In evaluating the ideas of others and developing your own,
it is important to distinguish facts from
opinions and assumptions.
FACTS are objective, observable, and verifiable:
- The new Cadillac Seville weighs three thousand pounds.
- Fred Allen drank three martinis at lunch.
- Water freezes at 32 degrees Fahrenheit.
The car's dimensions are objective -- they can be measured
or determined by examining manufacturer's specifications.
A person's behavior can be observed by eyewitnesses. The freezing
point of water can be verified by checking science books or
performing a simple experiment. Facts, though accurate, may
not provide sufficient evidence to support a thesis. Statistics,
for instance, may be objective and accurate but are easy to
misinterpret. The fact that reported cases of child abuse
have increased does not prove that more children are being
injured. It could indicate an increase in reporting or a change
in the definition of "abuse."
OPINIONS express judgments that must be
supported with evidence to be considered valid:
- The new Cadillac Seville is stylish.
- Fred Allen is an alcoholic.
- Cold water is the most refreshing drink.
What makes a car "stylish"? What constitutes an alcoholic?
Why is cold water more refreshing than other beverages? All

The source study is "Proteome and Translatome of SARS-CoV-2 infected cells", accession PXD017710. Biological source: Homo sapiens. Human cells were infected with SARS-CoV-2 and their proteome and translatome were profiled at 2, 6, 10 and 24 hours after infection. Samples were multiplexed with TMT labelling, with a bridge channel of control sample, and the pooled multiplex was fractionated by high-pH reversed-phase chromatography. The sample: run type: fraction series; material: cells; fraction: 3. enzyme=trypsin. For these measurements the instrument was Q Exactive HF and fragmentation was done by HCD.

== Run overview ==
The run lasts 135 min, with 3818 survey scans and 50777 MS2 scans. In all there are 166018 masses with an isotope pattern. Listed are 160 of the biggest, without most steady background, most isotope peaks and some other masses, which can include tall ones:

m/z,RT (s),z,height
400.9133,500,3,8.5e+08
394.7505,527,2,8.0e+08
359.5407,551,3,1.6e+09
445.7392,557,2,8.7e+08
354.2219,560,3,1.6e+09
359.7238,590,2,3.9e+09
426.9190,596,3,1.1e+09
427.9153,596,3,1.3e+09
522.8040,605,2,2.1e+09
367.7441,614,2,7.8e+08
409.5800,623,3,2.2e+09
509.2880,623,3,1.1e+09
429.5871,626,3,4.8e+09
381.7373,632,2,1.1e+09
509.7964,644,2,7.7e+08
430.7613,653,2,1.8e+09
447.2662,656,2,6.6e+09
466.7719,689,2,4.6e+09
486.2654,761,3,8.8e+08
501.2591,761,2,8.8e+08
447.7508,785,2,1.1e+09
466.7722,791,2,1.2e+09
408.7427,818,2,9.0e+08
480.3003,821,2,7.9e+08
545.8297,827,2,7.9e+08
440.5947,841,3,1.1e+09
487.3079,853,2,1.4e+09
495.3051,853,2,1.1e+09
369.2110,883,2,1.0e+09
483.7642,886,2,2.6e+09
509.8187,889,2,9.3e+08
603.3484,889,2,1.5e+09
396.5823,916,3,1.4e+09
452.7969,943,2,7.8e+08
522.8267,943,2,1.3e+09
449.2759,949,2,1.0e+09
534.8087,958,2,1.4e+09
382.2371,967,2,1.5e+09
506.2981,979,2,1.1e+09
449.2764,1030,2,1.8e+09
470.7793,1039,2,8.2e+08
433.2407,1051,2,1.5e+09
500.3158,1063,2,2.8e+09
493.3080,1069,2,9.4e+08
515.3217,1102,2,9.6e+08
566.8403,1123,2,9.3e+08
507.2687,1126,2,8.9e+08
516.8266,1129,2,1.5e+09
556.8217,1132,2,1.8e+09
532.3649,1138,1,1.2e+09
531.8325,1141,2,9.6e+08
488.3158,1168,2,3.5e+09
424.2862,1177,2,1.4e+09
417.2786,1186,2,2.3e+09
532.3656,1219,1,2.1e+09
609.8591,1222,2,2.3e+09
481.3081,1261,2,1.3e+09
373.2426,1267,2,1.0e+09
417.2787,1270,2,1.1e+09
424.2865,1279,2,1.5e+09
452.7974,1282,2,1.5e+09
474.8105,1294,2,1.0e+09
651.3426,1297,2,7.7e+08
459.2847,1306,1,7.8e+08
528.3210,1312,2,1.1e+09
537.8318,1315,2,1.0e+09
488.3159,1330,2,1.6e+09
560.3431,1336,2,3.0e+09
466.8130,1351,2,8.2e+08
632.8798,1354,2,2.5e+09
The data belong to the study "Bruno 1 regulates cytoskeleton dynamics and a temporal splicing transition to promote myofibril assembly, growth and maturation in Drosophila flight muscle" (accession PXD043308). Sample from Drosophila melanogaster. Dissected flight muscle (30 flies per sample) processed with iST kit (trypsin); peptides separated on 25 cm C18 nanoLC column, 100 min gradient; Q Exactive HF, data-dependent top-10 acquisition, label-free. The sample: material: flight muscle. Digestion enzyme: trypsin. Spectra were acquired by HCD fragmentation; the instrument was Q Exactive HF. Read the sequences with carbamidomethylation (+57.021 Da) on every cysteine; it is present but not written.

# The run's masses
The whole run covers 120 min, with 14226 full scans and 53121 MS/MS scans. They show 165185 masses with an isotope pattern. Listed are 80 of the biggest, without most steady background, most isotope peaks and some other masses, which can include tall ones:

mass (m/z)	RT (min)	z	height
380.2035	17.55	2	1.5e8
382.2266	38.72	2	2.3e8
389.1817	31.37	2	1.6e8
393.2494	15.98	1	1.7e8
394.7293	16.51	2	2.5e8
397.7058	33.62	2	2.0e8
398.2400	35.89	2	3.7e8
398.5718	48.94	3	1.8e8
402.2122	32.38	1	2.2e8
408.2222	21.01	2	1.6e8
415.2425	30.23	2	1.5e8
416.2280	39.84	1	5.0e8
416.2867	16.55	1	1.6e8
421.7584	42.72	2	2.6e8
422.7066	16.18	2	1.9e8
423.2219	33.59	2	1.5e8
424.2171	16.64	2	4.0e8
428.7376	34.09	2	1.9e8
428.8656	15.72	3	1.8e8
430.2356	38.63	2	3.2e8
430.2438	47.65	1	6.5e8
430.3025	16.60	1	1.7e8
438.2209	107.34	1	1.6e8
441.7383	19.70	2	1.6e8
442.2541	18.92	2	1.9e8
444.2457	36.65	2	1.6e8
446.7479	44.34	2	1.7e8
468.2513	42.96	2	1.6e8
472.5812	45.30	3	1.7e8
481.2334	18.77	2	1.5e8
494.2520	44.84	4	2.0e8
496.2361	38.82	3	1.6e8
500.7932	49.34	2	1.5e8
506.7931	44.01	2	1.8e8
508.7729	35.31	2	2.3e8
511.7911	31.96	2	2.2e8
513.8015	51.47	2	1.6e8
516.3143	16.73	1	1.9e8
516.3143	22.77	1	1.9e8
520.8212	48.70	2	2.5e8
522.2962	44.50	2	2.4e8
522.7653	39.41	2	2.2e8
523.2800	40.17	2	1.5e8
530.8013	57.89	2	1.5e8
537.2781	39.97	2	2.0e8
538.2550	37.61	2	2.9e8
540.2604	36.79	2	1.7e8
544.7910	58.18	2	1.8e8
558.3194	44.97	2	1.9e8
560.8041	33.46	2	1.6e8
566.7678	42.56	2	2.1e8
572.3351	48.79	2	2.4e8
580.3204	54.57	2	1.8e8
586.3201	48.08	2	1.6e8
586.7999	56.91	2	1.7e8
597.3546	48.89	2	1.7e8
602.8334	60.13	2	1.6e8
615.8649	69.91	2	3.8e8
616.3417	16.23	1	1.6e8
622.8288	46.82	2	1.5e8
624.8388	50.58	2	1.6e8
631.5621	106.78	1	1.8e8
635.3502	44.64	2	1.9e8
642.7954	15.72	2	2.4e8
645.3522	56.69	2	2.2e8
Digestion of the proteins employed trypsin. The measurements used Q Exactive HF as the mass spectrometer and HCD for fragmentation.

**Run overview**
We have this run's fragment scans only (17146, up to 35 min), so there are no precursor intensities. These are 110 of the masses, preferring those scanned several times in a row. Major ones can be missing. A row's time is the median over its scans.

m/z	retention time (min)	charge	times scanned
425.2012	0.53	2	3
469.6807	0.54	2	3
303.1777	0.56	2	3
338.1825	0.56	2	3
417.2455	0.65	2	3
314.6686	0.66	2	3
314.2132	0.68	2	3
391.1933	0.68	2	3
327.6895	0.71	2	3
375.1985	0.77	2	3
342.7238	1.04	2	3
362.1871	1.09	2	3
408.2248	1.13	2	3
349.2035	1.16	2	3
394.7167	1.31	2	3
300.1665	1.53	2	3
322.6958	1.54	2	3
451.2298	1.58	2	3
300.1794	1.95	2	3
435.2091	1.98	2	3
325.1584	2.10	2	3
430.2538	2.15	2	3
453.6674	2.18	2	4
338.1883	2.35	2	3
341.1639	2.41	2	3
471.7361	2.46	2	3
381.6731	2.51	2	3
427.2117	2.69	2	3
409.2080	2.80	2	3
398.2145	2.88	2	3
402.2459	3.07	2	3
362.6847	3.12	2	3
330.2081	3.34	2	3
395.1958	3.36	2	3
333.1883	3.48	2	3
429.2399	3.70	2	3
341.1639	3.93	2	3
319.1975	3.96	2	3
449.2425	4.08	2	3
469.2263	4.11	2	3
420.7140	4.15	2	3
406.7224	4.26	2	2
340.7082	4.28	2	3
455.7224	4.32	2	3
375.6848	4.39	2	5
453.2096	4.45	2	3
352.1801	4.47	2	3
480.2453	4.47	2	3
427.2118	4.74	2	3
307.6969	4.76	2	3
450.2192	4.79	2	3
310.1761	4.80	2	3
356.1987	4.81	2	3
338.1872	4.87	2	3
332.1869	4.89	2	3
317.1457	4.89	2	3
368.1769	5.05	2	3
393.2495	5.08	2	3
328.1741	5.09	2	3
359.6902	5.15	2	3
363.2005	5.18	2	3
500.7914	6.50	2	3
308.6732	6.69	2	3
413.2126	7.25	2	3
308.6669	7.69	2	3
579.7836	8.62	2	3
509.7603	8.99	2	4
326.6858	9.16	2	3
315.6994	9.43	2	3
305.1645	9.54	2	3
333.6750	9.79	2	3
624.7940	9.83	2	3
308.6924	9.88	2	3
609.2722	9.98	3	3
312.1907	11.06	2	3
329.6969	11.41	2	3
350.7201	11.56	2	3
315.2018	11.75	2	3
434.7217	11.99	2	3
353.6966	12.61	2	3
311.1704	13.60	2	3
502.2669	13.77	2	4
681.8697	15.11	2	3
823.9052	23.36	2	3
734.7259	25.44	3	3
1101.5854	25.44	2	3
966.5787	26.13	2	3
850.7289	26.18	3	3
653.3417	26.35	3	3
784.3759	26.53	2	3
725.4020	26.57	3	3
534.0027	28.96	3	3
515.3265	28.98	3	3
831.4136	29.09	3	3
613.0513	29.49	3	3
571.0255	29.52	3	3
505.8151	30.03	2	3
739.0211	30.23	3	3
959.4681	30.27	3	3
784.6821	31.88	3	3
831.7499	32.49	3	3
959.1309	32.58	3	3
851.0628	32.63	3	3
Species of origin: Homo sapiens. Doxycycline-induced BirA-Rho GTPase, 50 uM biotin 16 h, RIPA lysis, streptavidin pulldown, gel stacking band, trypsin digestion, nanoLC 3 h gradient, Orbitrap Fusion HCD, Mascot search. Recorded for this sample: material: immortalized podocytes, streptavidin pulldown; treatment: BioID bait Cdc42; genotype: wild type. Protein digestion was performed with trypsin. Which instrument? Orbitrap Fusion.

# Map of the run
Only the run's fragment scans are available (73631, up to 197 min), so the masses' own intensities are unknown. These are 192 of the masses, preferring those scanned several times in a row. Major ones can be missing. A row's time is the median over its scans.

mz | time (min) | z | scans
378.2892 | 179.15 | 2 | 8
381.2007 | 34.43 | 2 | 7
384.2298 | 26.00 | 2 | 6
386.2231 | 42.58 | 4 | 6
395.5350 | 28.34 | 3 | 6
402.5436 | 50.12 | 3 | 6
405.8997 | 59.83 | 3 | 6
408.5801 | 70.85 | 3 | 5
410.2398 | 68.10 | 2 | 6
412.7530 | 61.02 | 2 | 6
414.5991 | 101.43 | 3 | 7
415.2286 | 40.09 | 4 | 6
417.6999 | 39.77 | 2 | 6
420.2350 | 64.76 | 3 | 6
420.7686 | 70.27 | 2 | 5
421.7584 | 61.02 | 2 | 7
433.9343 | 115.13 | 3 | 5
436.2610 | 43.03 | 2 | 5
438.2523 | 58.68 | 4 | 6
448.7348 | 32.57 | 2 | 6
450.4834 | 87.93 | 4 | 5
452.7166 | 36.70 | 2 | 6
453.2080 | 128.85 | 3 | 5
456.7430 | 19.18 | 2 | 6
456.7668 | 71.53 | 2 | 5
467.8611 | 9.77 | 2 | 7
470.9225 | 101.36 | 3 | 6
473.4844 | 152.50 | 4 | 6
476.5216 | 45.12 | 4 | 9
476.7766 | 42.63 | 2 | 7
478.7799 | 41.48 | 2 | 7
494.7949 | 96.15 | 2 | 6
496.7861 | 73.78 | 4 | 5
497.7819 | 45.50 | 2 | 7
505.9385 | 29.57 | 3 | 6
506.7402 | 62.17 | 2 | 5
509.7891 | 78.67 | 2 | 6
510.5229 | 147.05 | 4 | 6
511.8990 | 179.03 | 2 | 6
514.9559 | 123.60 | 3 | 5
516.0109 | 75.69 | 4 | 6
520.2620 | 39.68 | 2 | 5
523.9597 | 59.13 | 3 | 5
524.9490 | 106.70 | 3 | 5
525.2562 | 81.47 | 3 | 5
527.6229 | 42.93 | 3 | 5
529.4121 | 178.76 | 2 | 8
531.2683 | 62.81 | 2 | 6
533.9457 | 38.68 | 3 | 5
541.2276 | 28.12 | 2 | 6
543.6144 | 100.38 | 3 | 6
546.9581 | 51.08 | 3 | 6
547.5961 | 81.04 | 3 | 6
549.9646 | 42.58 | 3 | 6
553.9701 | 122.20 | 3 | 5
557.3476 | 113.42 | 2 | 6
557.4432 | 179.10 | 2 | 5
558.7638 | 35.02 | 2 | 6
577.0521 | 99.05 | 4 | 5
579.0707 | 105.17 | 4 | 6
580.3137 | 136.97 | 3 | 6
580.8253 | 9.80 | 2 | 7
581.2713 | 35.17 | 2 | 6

these opinions require further support for readers to accept
them as being valid. A writer might list details about a car's
design to suggest that it follows most people's concept of
what makes a vehicle attractive. More evidence of Fred Allen's
drinking behavior would have to be presented, along with current
medical research to suggest that he is an alcoholic. More
information is needed to show why cool water refreshes a person
better than iced tea, soda, or juice.
ASSUMPTIONS refer to things we believe
to be true:
- Large cars are safer.
- Alcoholics can never return to social drinking.
- People should drink 6 to 8 glasses of water everyday.
Assumptions may be basic truths which have been proven and
reproven so that they are universally accepted without reservation.
However, many assumptions are based on misinformation, obsolete
data, or cultural traditions. Like opinions, assumptions should
be tested. Students of critical thinking often refer to a
famous 1936 poll which confidently reported that Alf Landon
would beat Franklin Roosevelt in the presidential election.
The pollsters called people listed in scores of telephone
directories. These random calls to men and women, blacks and
whites, young and old, city dwellers and farmers, liberals
and conservatives would, they believed, give them an accurate
view of the electorate. But, their basic assumption was flawed.
In the Depression, millions of people could not afford telephones.
These poorer voters, who tended to support Roosevelt's New
Deal, were never called. Despite the pollsters' hard work,
their research failed because of a false assumption.
Bias refers to a prevailing attitude, set of values, or
prejudices which influence the way people perceive new information.